Pricing high can lead to a dearth of offers

If you live in a neighborhood with several other homes for sale, you want to be very, very careful with how you set the price of yours. Intentionally setting a high price for your home may well send potential buyers to your neighbors’ homes with prices closer to market value.


Potential buyers know what you’re up to

Savvy home buyers are going to do their due-diligence when it comes to looking for a home. As such, most of them are going to have a ballpark figure, at the very least, of the value of the homes in your neighborhood. When they see one home with nothing special to offer that’s priced significantly higher than the surrounding ones, it can be a significant red-flag that sends a message telegraphing your intentions to get as much as possible for the house.


Your strategy works against the buyer’s
For every seller looking to get top-dollar for their home, there are at least ten buyers looking to get a great deal. When a seller sets the price of a home high, it usually indicates that they’re looking to get, at minimum, market value, while buyers are hoping to get the home at something below that. If you’re looking to get market value for your home, sometimes it’s just best to set the home at the price you’re asking and remain firm when buyers attempt to lowball you.

Tips for writing a tantalizing offer on a home

Bridget Alves - Monday, February 01, 2016

Finally, after attending open house after open house, cruising myriad online listings and driving around countless neighborhoods, you’ve decided on the home you want to purchase. Congratulations! However, deciding on a home is only the first step. Next, you’ll need to make an offer. While there’s no sure-fire way to ensure that your offer will be accepted, there are a few things you can do to make your offer more attractive to the seller.


  • First, consider how you approach the seller. You’ll want to come from a well-informed position of strength, so consult your real estate agent about similar homes and sales in the area. By doing this, you’ll have a better idea of the seller’s asking price in relation to similar homes that were sold in the area and where their asking price sits.
  • Next, if the home is in need of any updates or repairs, take care in deciding whether or not you want to ask for the seller to make these changes or if you’d rather do it yourself. If the home has been on the market only a short while and has garnered a lot of attention, asking the seller to make any repairs might put your offer lower on the list. However, if the home has been on the market awhile, or if it hasn’t gotten much attention from potential buyers, the sellers may be willing to work with you to finally get their home sold.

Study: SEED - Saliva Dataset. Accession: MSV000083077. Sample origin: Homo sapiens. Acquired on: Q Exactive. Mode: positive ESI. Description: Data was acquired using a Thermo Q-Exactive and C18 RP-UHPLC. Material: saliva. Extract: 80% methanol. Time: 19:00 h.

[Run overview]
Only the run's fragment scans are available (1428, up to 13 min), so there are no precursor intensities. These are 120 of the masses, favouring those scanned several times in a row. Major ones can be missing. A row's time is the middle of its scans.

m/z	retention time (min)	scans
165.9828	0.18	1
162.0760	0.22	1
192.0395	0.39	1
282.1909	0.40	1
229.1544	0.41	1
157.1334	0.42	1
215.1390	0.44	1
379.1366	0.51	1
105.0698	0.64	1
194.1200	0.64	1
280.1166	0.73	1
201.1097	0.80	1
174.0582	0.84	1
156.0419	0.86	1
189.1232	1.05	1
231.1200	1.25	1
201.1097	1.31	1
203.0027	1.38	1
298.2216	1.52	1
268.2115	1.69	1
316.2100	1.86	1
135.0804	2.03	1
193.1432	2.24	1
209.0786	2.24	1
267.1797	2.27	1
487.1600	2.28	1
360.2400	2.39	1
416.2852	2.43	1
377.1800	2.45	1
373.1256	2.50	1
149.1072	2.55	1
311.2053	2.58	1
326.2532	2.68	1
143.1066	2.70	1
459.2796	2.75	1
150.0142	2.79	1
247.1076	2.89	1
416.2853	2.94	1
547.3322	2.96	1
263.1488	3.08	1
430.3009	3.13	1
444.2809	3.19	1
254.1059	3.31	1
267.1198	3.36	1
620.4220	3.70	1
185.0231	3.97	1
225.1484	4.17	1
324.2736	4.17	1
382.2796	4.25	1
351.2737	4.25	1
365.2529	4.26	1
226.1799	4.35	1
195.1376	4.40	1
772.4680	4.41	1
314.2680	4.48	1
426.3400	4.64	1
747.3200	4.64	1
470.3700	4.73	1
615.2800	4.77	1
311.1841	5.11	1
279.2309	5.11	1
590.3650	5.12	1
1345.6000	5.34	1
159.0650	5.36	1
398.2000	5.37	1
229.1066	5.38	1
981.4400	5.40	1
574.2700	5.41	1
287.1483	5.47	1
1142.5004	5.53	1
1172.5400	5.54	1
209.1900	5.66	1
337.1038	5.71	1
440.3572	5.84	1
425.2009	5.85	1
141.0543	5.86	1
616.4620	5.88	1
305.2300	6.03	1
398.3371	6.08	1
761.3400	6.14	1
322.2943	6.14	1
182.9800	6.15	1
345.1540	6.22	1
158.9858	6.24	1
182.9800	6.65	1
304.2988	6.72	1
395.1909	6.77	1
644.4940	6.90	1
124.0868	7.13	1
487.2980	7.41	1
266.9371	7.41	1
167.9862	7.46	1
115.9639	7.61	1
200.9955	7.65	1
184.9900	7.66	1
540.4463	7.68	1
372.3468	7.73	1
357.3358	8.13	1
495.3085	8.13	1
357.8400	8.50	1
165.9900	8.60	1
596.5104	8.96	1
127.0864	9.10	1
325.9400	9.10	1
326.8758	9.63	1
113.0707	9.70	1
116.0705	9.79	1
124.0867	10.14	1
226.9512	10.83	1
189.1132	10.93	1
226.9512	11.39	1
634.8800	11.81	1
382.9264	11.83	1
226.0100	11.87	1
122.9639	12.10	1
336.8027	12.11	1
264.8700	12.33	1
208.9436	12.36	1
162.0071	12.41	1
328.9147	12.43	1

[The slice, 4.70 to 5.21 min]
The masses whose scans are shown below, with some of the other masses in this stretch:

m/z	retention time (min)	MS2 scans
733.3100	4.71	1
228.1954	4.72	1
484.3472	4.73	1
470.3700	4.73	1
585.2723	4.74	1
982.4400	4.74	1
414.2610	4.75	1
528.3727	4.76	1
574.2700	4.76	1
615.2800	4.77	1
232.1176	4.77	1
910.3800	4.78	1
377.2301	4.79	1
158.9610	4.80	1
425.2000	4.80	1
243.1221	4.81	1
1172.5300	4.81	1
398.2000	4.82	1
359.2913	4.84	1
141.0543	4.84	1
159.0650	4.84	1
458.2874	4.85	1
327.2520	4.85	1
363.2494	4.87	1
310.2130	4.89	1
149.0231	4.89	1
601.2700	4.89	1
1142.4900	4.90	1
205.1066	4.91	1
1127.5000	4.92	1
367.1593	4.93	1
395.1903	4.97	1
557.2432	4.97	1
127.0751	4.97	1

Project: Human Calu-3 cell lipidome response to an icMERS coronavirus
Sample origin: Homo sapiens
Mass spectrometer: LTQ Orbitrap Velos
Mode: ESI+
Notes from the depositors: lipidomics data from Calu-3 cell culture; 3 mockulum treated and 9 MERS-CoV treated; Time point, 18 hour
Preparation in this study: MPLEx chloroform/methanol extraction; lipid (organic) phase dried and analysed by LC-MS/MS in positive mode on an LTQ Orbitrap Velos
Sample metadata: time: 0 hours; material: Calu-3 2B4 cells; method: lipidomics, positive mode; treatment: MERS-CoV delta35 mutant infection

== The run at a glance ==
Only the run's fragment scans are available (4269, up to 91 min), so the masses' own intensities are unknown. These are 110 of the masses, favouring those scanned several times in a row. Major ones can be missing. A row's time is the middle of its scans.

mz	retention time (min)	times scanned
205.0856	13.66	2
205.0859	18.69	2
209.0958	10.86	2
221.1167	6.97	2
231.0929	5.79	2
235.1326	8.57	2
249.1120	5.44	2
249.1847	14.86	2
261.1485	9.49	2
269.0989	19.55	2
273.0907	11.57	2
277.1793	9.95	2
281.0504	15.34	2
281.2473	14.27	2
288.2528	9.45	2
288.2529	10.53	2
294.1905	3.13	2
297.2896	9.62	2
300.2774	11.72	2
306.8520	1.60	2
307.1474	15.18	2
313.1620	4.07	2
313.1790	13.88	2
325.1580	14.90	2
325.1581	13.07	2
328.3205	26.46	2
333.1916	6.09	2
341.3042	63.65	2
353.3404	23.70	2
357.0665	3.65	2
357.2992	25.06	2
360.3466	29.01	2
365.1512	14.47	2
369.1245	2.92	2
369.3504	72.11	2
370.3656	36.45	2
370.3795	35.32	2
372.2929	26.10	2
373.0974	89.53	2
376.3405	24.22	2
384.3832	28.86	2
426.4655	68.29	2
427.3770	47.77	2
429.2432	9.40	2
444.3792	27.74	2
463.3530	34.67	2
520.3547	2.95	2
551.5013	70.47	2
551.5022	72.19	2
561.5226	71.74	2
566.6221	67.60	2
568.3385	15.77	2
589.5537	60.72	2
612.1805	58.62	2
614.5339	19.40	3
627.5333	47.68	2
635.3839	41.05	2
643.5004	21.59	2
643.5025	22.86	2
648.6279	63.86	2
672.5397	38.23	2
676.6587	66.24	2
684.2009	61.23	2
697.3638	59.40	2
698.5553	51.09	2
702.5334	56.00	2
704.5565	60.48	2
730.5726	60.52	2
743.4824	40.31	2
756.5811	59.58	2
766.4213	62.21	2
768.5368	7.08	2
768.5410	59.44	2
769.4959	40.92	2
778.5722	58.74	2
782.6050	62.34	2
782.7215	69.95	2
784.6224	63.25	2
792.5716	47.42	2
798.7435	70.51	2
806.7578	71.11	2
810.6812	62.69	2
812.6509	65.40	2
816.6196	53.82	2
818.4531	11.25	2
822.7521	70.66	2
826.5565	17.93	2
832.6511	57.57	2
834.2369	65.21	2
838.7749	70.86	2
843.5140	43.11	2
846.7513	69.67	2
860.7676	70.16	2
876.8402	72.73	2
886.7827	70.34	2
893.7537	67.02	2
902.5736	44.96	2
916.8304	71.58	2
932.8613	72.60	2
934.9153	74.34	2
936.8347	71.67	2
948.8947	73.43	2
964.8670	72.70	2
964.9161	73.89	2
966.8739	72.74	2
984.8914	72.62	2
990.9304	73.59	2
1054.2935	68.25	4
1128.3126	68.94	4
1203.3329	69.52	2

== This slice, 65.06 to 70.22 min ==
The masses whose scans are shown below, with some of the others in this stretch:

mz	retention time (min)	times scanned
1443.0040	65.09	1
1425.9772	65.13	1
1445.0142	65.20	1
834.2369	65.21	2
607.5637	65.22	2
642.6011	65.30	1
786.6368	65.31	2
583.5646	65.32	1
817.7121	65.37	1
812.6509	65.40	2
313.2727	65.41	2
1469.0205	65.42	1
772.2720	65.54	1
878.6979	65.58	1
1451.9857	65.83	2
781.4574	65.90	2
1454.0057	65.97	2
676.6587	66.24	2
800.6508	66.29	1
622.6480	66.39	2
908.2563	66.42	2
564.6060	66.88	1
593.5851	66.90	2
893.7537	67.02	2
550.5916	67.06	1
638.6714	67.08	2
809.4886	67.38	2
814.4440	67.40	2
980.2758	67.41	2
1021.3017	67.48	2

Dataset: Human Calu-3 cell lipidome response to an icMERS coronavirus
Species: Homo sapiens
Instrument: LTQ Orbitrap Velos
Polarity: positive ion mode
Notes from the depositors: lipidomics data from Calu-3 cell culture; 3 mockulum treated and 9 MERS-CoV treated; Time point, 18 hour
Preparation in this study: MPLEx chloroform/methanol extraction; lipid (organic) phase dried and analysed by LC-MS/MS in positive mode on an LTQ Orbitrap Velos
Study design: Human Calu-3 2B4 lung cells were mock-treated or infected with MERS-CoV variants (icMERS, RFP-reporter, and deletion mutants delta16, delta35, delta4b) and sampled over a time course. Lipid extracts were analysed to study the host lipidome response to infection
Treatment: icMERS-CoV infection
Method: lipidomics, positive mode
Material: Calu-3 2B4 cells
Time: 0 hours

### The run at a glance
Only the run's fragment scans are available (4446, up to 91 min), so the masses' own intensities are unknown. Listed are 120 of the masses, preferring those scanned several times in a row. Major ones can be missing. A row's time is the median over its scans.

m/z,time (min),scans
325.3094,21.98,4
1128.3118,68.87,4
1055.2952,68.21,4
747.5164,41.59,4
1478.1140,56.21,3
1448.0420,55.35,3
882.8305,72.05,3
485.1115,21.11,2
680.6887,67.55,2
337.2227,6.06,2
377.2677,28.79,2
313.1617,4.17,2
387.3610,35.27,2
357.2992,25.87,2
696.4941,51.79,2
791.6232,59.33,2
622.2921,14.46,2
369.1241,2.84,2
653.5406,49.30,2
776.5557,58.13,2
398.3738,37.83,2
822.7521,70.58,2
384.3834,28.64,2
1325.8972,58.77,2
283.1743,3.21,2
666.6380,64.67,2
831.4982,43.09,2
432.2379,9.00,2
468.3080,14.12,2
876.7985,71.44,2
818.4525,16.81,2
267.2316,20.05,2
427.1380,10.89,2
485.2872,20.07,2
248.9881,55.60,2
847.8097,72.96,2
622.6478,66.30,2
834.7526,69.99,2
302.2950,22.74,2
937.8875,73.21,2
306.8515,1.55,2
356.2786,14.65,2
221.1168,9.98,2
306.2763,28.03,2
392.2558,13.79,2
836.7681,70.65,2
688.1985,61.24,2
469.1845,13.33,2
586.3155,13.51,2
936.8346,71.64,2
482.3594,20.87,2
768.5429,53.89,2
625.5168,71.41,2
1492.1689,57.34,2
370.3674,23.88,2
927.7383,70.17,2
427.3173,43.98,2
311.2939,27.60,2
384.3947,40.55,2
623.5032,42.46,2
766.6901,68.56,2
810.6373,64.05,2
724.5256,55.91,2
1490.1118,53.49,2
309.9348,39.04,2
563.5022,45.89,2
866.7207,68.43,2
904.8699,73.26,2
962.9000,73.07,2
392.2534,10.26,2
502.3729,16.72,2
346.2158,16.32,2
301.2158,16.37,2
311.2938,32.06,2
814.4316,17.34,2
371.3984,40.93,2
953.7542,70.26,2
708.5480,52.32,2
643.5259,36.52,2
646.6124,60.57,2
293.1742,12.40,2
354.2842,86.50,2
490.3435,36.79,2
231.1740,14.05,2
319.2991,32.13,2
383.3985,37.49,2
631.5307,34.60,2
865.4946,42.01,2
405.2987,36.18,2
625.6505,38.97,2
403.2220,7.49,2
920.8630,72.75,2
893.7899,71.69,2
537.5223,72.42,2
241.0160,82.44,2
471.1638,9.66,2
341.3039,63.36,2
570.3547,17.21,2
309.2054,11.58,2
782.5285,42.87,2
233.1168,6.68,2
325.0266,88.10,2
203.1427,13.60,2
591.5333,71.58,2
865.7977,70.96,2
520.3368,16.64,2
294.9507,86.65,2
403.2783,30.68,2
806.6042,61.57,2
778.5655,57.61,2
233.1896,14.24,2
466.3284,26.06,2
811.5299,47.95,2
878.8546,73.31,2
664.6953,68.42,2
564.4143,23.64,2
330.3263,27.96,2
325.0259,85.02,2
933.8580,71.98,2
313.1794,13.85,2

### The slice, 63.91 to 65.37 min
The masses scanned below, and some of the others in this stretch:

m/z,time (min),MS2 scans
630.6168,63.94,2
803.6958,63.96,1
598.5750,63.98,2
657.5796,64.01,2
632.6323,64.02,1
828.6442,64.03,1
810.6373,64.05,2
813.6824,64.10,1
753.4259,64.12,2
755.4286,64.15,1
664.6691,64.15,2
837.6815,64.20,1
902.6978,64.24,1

• Think with your head, not with your heart. If you’re thinking of bidding on the home of your dreams, your emotions may push you in a direction that your reason would not. If a mortgage is in the cards, it’s likely your lender has a specific ceiling in place in regards to how much they’re willing to lend you, but that doesn’t necessarily mean that you’ll be able to comfortably afford the payments on the maximum amount you’re qualified for. That being said, if you find yourself in a place where you’re starting to think about re-aligning your budget to be able to make a higher monthly payment that you originally expected, then you may well be taking the first steps down the road to financial ruin.


Making an offer on a home can be stressful, and as previously mentioned, there’s no guarantee that your offer will be accepted. Be ready to haggle a bit, but make sure that in the end you don’t wind up overpaying because your heart did the thinking for your brain.

Some advice to help sell your home fast

Bridget Alves - Monday, January 25, 2016

The decision on the part of a buyer to purchase a home can depend on a number of things like the home’s location, its relative value, and the phase of the moon (hey, we don’t judge!). With so many things out of your control, there are only so many things that you, as a home seller, can do to speed up the sale of your home. That being said, here are a few things you can do that are designed to help your home sell as fast as possible.


Price the house right from the outset

Those who price their homes for more than they’re worth, with the intention of playing the haggling game with prospective buyers are shooting themselves in the foot if they want to sell their home quickly. Savvy buyers (or those with the help of a real estate agent) are going to notice that the home is priced higher than it should be, and be able to see right away what the seller’s strategy is. In cases like this, some buyers will either attempt to lowball the owner, or forego making an offer altogether. When you price your home for what it’s actually worth from the get go, you’re not only offering the home at a fair price, but it creates an air of trust and honesty between you and the would-be buyer.


Enhance the curb appeal

The first thing a prospective buyer is going to see is the outside of your home, so make that first impression a good one by giving the lawn a little TLC. Whether you decide go the distance by re-sodding the grass, planting flowers, and adding new paint and fixtures will be up to you, but unless your yard is already immaculate, giving it some attention may go a long way.


De-clutter and de-personalize the interior